Attempts to bring the SD into the mainstream of Swedish politics fell flat. The leader of the centre-right Moderates lost her job after suggesting it was “time to stop demonising” the SD. Her replacement, Ulf Kristersson, said he would neither negotiate nor govern with them. After the elections, two smaller centre-right parties – the Centre and the Liberals – agreed to prop up the coalition of Social Democrats and Greens to prevent the SD gaining any influence in parliament.

It was clear, however, that the only chance for the centre-right to govern would be with SD support. After all, in Finland and Norway right-wing populist parties had entered government with the centre right. And in Denmark, the centre-right had governed with populist support. If it worked there, why not in Sweden?

In early 2019, the SD leader Jimmie Åkesson famously had meatballs for lunch with Ebba Busch, the leader of the tiny Christian Democrats, who acted as a bridge-builder. A few months later, Kristersson met the SD leader for the first time in his Stockholm office. By early 2021 the cordon sanitaire dividing the parties had been truly dismantled, and in the autumn the three parties presented a joint budget.

Meanwhile, the Moderates stepped up their rhetoric against immigration and crime. But perhaps the influence has worked both ways? Maybe the far-right have toned down their policies, compromising with the centre so the parties can work together?

On the contrary, Åkesson and other leading SD figures have stoked up the fire and brimstone in their anti-immigrant message. For the SD, the problem is dark-skinned immigrants from Muslim countries whose values conflict with Sweden’s and who should therefore be deported.

The response among the Moderates – and also the governing Social Democrats – has been a deafening silence.

After the Easter riots in six Swedish cities, the Social Democrat government proposed a package of coercive measures to help the police and social services crackdown on criminals.

A televised debate between the party leaders last weekend brought this out very clearly. More than that, it showed how the Sweden Democrats have shaped Swedish politics since the country last voted four years ago.

In the debate on Sunday, prime minister Magdalena Andersson talked about being tough on crime and boasted that Sweden now has one of the strictest immigration regimes in Europe.

It was left to the Green Party (polling 4 percent) and the Centre Party (6 percent) to challenge the SD on immigration. They pointed out that the violent minority is tiny, and that tens of thousands of recent immigrants hold down jobs, obey the law and contribute to Swedish society.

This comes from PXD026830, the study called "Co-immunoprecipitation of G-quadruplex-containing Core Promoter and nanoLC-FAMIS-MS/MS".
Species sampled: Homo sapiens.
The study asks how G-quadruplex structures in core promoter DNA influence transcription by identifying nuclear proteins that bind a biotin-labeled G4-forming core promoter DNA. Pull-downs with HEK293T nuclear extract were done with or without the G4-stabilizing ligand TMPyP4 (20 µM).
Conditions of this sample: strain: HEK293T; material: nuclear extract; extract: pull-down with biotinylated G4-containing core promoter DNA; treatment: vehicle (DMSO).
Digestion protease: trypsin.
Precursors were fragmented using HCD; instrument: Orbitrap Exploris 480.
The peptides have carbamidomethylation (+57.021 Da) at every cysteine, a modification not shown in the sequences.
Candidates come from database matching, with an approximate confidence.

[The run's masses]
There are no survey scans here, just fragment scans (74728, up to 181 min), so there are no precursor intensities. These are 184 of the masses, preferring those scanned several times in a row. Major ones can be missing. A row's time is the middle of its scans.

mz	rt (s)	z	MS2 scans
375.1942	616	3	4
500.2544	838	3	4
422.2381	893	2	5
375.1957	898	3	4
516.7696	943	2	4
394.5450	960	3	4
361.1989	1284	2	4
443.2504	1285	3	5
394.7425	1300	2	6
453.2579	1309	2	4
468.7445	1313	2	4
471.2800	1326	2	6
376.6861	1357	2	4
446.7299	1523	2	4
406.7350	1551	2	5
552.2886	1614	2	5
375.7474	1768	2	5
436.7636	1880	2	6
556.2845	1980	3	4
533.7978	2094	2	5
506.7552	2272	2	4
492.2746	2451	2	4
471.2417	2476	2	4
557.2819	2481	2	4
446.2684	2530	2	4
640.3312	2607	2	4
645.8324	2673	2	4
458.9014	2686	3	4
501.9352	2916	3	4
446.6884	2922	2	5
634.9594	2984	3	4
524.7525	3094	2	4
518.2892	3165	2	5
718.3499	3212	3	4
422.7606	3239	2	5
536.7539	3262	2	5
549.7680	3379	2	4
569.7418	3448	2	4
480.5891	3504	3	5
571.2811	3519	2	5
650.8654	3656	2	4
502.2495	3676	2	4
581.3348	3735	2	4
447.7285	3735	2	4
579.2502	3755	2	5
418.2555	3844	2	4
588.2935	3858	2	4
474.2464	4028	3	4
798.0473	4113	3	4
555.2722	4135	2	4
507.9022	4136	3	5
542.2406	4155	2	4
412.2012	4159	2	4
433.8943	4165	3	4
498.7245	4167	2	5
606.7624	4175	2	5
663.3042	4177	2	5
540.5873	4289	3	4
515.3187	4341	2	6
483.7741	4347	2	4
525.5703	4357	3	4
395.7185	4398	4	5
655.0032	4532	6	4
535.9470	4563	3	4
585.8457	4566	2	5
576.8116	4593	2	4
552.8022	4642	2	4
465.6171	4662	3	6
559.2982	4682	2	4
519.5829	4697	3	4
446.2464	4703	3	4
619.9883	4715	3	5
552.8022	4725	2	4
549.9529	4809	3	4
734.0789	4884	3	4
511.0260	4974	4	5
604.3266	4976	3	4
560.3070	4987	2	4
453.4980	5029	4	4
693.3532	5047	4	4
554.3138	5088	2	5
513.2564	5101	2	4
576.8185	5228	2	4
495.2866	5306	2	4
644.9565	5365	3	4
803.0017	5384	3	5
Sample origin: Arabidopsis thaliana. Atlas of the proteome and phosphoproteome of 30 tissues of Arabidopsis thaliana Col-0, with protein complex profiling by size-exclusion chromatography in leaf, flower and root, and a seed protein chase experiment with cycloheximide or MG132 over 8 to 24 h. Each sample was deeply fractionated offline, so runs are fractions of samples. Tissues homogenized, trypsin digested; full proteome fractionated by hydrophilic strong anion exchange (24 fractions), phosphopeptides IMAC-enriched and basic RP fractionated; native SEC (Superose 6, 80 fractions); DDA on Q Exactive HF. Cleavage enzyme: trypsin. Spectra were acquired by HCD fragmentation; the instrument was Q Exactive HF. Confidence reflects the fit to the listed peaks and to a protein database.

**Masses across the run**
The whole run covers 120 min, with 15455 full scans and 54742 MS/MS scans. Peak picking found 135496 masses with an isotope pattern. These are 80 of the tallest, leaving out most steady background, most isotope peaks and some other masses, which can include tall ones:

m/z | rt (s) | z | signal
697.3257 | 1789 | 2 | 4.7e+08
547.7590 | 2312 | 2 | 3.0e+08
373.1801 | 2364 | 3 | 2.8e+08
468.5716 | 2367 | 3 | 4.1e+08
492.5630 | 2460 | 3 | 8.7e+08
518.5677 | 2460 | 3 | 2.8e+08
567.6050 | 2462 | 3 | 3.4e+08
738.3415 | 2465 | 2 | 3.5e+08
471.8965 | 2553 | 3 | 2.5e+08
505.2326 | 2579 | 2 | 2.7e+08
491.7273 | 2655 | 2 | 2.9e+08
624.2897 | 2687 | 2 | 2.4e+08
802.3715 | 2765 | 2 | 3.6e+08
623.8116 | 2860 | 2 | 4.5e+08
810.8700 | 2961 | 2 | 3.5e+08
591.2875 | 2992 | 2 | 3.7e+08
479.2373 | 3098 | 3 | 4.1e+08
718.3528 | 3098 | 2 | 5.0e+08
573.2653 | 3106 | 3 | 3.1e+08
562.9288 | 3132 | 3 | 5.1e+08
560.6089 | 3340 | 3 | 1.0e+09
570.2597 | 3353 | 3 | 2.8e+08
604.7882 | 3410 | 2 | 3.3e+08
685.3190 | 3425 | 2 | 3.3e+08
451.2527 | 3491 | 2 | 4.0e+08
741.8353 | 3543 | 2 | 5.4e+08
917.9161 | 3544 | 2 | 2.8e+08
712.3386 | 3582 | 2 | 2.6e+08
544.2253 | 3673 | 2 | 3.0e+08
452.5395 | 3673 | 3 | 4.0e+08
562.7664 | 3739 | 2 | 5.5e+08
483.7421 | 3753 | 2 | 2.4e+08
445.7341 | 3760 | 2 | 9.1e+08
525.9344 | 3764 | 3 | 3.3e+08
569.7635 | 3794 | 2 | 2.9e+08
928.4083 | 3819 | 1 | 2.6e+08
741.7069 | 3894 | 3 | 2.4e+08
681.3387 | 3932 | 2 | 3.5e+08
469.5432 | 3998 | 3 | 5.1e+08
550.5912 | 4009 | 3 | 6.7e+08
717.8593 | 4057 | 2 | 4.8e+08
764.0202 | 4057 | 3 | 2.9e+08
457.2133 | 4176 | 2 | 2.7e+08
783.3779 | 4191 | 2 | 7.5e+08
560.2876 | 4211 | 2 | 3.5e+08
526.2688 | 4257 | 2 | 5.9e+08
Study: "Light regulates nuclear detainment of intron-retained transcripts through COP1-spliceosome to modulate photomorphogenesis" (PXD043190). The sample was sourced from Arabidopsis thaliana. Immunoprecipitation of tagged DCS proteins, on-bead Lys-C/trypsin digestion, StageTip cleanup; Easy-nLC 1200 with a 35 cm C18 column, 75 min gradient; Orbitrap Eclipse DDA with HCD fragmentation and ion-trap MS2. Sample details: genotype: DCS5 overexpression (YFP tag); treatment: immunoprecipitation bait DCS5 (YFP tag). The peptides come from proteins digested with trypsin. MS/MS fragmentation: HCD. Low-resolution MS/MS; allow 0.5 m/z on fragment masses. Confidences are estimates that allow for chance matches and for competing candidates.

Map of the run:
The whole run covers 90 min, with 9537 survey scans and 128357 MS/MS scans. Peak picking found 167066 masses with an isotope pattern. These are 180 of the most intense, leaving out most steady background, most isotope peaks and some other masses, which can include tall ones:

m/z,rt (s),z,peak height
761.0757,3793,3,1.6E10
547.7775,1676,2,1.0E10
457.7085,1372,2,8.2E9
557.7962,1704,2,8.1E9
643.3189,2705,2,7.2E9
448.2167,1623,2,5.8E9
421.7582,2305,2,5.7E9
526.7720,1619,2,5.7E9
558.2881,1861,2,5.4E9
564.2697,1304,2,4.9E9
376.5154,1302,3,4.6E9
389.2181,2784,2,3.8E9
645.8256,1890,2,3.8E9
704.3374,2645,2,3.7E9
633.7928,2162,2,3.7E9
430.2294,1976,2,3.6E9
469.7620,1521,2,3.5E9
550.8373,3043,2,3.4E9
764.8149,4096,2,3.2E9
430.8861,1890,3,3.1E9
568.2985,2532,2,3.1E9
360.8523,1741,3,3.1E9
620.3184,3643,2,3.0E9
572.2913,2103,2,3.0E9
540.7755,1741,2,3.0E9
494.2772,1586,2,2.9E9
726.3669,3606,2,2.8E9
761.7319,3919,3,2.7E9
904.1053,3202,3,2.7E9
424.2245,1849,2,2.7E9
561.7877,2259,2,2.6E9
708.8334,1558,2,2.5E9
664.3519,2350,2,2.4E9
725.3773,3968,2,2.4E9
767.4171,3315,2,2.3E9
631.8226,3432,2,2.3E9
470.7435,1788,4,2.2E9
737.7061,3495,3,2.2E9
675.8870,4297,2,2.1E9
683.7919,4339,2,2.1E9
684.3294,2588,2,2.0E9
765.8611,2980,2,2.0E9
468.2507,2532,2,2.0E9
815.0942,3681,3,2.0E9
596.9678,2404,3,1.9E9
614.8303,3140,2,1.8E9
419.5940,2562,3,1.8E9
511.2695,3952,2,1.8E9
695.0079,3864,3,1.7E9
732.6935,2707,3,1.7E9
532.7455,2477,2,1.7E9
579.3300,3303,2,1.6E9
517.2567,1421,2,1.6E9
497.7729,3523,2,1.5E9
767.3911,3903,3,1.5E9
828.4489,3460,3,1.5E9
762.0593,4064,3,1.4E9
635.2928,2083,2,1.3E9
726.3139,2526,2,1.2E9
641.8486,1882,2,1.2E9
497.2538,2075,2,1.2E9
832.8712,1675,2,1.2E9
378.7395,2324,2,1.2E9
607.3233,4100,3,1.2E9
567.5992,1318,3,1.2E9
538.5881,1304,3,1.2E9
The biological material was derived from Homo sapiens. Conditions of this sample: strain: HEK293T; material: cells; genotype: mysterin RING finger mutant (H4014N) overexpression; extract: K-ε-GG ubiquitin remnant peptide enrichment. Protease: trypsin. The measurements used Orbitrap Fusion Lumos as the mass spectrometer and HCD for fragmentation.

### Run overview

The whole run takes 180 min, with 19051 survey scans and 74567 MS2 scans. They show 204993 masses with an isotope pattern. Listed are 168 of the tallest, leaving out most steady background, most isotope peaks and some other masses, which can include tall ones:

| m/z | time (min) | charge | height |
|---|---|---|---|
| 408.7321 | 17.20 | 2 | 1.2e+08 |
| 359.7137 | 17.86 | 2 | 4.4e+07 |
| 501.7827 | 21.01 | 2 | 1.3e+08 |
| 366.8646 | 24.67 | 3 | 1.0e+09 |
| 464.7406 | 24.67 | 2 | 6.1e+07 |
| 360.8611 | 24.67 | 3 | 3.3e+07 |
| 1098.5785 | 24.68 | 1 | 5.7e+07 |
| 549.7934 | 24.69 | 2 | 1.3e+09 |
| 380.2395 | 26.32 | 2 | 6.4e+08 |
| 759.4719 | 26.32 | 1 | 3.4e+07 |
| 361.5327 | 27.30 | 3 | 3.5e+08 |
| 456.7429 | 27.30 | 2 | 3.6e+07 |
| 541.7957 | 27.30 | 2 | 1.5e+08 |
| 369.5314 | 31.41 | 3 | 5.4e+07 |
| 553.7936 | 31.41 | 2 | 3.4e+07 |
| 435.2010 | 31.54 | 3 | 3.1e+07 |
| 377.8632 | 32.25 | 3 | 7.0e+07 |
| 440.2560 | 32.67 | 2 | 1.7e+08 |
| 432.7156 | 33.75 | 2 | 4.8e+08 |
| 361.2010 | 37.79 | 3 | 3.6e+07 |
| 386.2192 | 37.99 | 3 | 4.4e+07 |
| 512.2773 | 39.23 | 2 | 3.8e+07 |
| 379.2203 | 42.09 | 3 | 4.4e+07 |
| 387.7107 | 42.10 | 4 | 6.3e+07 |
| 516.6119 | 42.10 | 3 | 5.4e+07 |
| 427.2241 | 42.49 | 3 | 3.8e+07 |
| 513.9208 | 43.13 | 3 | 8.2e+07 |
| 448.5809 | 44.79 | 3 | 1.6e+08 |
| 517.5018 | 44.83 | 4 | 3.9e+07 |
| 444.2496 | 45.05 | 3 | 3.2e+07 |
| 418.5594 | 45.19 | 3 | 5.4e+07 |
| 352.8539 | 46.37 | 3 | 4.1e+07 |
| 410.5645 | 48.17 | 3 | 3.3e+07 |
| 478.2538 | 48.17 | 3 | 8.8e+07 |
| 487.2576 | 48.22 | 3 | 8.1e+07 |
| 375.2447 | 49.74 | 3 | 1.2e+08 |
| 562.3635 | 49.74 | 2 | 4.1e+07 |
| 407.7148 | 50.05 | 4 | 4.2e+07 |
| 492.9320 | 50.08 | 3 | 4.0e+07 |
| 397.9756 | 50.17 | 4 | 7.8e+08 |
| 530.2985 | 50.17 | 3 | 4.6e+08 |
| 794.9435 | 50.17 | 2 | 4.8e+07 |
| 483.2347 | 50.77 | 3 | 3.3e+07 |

Centre Party leader Annie Lööf listed some of the SD’s more extreme proposals, including demolition of high-immigration neighbourhoods, dawn raids on refugees, and collective punishment for crimes committed by a single family member. This was “pure racism”, Lööf said – where were the “red lines”, beyond which the centre-right would turn against the SD?

All the parties agree that segregation along ethnic lines has gone too far in Sweden, that integration efforts have failed and that something must be done. But there is a paucity of bold ideas that could really make a difference.

Immigration will once more be a battleground at the elections in September, with key politicians competing to be the toughest in dealing with unruly “foreigners”. Meanwhile, the underlying problems that have fuelled disaffection among people with immigrant backgrounds are unlikely to be addressed.

A few weeks ago, Swedish journalist Janne Josefsson spoke to Ahmed, one of the stone-throwing youngsters who shocked the country at Easter.

“We are second class citizens. You let us in, but then Sweden doesn’t care about us,” Ahmed told him. “We are trapped here. I have studied, but will never get a good job. At least once a week we are stopped by the police. In the end, you feel hunted, like a quarry. Do you understand?”

It seems that Swedish politicians don’t really want to.

David Crouch is the author of Almost Perfekt: How Sweden Works and What Can We Learn From It. He is a freelance journalist and a lecturer in journalism at Gothenburg University.

__

Listen to a discussion on Sweden and immigration on Sweden in Focus, The Local’s podcast. 

Click HERE to listen to Sweden in Focus on Apple Podcasts, Spotify or Google Podcasts.

SHOW COMMENTS